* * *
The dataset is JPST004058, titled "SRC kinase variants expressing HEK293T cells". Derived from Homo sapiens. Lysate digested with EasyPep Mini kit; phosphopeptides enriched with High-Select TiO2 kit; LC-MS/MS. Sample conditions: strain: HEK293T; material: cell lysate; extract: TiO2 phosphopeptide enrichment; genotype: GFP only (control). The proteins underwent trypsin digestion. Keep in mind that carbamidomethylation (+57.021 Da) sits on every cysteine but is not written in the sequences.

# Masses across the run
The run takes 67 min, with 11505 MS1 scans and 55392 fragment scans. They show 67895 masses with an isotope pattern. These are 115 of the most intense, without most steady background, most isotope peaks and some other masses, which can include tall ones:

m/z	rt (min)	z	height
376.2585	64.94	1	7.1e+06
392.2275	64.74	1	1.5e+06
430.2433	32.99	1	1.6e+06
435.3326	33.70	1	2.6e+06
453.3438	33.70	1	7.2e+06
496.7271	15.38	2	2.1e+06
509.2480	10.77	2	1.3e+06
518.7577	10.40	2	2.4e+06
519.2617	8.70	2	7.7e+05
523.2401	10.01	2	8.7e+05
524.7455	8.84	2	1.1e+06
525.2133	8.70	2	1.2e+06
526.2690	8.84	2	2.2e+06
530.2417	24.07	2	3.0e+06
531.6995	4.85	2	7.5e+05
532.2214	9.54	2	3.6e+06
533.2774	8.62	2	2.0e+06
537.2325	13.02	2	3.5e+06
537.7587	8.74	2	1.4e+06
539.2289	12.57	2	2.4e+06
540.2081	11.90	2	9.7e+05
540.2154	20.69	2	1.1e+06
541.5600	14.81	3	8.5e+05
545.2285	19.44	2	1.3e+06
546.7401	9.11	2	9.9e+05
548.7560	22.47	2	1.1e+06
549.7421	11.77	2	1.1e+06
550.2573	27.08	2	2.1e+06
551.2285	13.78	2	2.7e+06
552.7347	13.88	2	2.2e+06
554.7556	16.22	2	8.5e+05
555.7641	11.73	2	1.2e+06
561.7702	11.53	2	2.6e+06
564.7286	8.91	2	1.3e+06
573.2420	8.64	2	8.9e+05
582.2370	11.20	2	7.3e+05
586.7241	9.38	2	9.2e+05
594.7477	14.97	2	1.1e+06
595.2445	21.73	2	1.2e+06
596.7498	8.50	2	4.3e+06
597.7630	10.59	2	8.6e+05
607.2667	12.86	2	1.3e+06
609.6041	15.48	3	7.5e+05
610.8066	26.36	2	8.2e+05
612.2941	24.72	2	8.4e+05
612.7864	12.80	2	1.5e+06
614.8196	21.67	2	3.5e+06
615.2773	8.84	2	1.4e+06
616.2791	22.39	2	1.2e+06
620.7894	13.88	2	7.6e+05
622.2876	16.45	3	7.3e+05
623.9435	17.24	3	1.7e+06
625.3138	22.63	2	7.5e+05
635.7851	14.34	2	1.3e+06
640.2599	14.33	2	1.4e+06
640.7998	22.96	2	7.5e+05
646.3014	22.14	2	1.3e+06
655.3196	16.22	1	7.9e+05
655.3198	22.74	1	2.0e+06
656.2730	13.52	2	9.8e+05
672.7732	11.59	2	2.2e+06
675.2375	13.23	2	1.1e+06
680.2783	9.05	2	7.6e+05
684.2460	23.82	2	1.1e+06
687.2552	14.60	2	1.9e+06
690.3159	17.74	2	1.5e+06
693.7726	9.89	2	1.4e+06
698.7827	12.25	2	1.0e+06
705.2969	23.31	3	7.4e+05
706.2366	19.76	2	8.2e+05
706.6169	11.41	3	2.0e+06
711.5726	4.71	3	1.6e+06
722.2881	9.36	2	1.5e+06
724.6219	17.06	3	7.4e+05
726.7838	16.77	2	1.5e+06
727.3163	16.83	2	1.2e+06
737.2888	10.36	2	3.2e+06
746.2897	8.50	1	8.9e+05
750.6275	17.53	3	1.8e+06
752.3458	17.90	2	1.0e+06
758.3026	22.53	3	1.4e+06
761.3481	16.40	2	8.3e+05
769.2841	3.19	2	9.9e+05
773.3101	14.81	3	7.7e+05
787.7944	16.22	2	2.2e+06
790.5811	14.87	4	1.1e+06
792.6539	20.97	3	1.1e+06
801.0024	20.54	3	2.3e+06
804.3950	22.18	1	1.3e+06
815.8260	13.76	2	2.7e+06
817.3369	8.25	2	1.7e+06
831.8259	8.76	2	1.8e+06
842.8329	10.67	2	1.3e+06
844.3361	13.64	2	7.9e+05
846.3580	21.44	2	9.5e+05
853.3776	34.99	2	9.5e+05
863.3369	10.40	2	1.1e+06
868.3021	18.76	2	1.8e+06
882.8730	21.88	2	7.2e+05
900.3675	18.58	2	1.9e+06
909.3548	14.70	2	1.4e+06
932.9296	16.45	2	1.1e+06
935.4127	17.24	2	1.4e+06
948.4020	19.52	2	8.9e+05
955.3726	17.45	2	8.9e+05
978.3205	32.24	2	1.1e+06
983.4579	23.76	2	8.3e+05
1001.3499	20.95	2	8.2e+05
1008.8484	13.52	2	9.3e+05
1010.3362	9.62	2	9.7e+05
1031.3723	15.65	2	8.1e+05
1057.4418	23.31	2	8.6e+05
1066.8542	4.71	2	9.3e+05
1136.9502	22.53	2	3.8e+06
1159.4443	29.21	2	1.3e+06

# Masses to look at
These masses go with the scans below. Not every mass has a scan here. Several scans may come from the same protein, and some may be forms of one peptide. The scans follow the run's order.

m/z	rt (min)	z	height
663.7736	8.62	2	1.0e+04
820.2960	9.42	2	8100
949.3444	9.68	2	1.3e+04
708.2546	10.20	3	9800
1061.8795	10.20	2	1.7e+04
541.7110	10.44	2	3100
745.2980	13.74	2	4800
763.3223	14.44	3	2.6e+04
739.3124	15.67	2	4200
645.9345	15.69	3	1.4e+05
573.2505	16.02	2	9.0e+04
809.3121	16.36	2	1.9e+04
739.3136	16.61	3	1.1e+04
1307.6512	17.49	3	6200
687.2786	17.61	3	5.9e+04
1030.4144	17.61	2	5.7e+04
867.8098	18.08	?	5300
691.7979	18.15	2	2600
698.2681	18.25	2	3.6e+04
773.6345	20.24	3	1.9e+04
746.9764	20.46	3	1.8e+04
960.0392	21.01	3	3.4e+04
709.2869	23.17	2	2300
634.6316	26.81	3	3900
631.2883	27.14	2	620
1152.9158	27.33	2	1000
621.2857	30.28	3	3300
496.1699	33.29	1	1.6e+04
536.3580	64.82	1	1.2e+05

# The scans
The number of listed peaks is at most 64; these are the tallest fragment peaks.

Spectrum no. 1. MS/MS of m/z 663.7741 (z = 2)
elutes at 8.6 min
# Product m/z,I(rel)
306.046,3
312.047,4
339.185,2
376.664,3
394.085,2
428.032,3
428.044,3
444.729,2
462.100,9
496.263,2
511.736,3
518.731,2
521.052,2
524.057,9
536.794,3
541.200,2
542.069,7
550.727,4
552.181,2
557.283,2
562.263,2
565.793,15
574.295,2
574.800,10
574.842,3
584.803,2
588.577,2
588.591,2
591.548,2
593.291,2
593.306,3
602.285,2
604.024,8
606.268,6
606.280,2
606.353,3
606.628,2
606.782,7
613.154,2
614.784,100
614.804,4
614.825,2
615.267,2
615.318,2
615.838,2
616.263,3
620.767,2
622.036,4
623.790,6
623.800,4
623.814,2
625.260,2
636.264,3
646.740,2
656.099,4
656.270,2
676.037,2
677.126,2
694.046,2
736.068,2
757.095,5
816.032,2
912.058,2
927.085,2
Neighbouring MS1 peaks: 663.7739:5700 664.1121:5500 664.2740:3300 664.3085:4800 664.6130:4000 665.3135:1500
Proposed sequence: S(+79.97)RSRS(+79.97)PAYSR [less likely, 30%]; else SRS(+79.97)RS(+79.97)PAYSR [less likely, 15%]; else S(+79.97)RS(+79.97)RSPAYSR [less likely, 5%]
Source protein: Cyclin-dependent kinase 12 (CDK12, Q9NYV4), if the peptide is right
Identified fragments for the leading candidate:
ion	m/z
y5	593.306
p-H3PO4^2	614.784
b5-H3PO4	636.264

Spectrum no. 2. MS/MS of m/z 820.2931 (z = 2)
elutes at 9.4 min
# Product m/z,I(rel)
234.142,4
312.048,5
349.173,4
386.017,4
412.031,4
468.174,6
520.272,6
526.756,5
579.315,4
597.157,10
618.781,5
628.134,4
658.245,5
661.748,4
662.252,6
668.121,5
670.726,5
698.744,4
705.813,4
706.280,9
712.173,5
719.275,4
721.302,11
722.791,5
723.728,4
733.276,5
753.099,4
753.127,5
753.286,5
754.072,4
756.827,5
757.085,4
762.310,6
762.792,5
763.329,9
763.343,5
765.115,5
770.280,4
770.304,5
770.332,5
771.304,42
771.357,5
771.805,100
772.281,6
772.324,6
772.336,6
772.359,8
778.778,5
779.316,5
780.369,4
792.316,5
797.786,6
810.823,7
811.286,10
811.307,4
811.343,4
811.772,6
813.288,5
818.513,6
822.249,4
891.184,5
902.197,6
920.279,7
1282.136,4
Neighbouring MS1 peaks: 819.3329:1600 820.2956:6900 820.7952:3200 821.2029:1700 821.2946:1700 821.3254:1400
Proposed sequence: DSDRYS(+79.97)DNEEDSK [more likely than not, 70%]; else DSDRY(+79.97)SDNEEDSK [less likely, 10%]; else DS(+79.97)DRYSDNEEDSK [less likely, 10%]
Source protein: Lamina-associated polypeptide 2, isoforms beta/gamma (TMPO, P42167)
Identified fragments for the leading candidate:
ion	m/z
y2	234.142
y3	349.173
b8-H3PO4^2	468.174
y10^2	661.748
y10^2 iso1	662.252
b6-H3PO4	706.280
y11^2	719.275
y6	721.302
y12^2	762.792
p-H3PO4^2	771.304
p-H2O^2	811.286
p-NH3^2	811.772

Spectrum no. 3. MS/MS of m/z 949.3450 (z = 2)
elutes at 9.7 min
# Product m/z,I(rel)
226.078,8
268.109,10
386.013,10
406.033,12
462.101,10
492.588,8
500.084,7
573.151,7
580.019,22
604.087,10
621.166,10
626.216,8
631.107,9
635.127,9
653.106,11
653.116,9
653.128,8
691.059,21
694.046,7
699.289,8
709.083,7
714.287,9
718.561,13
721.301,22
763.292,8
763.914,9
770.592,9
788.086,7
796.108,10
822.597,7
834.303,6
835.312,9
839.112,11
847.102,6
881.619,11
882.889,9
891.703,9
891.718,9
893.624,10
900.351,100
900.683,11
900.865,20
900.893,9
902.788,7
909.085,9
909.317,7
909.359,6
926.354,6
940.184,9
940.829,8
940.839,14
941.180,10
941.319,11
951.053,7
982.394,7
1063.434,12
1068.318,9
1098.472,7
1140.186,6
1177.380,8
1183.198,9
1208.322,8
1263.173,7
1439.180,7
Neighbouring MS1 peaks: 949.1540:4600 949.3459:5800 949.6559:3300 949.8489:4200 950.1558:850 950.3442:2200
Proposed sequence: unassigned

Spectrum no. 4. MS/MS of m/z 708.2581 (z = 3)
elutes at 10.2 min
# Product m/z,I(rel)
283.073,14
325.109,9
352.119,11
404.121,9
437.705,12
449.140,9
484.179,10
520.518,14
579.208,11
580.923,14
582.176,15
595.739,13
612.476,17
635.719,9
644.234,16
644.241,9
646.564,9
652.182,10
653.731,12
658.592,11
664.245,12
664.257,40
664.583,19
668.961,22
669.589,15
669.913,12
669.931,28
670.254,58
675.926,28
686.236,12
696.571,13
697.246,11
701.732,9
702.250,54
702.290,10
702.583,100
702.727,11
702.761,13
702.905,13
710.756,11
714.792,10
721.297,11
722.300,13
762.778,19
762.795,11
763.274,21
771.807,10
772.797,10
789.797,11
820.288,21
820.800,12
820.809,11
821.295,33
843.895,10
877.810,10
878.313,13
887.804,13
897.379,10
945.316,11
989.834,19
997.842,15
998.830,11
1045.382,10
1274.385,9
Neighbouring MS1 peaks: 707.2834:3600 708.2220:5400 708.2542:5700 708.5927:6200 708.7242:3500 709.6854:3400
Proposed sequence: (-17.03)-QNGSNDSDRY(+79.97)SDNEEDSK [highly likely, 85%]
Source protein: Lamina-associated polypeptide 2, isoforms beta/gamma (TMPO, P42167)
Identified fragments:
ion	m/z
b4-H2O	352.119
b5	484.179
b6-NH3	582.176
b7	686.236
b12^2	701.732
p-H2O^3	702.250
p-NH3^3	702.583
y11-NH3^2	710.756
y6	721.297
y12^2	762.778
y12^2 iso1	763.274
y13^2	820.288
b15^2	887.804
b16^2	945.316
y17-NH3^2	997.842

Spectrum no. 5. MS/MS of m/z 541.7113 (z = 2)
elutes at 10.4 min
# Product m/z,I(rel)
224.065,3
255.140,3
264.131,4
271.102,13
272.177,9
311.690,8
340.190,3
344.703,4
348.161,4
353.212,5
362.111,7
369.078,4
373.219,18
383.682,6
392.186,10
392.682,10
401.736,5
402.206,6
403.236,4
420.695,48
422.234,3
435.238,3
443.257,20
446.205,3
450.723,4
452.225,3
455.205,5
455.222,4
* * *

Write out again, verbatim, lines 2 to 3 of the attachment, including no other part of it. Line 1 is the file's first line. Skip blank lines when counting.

# Masses across the run
The run takes 67 min, with 11505 MS1 scans and 55392 fragment scans. They show 67895 masses with an isotope pattern. These are 115 of the most intense, without most steady background, most isotope peaks and some other masses, which can include tall ones: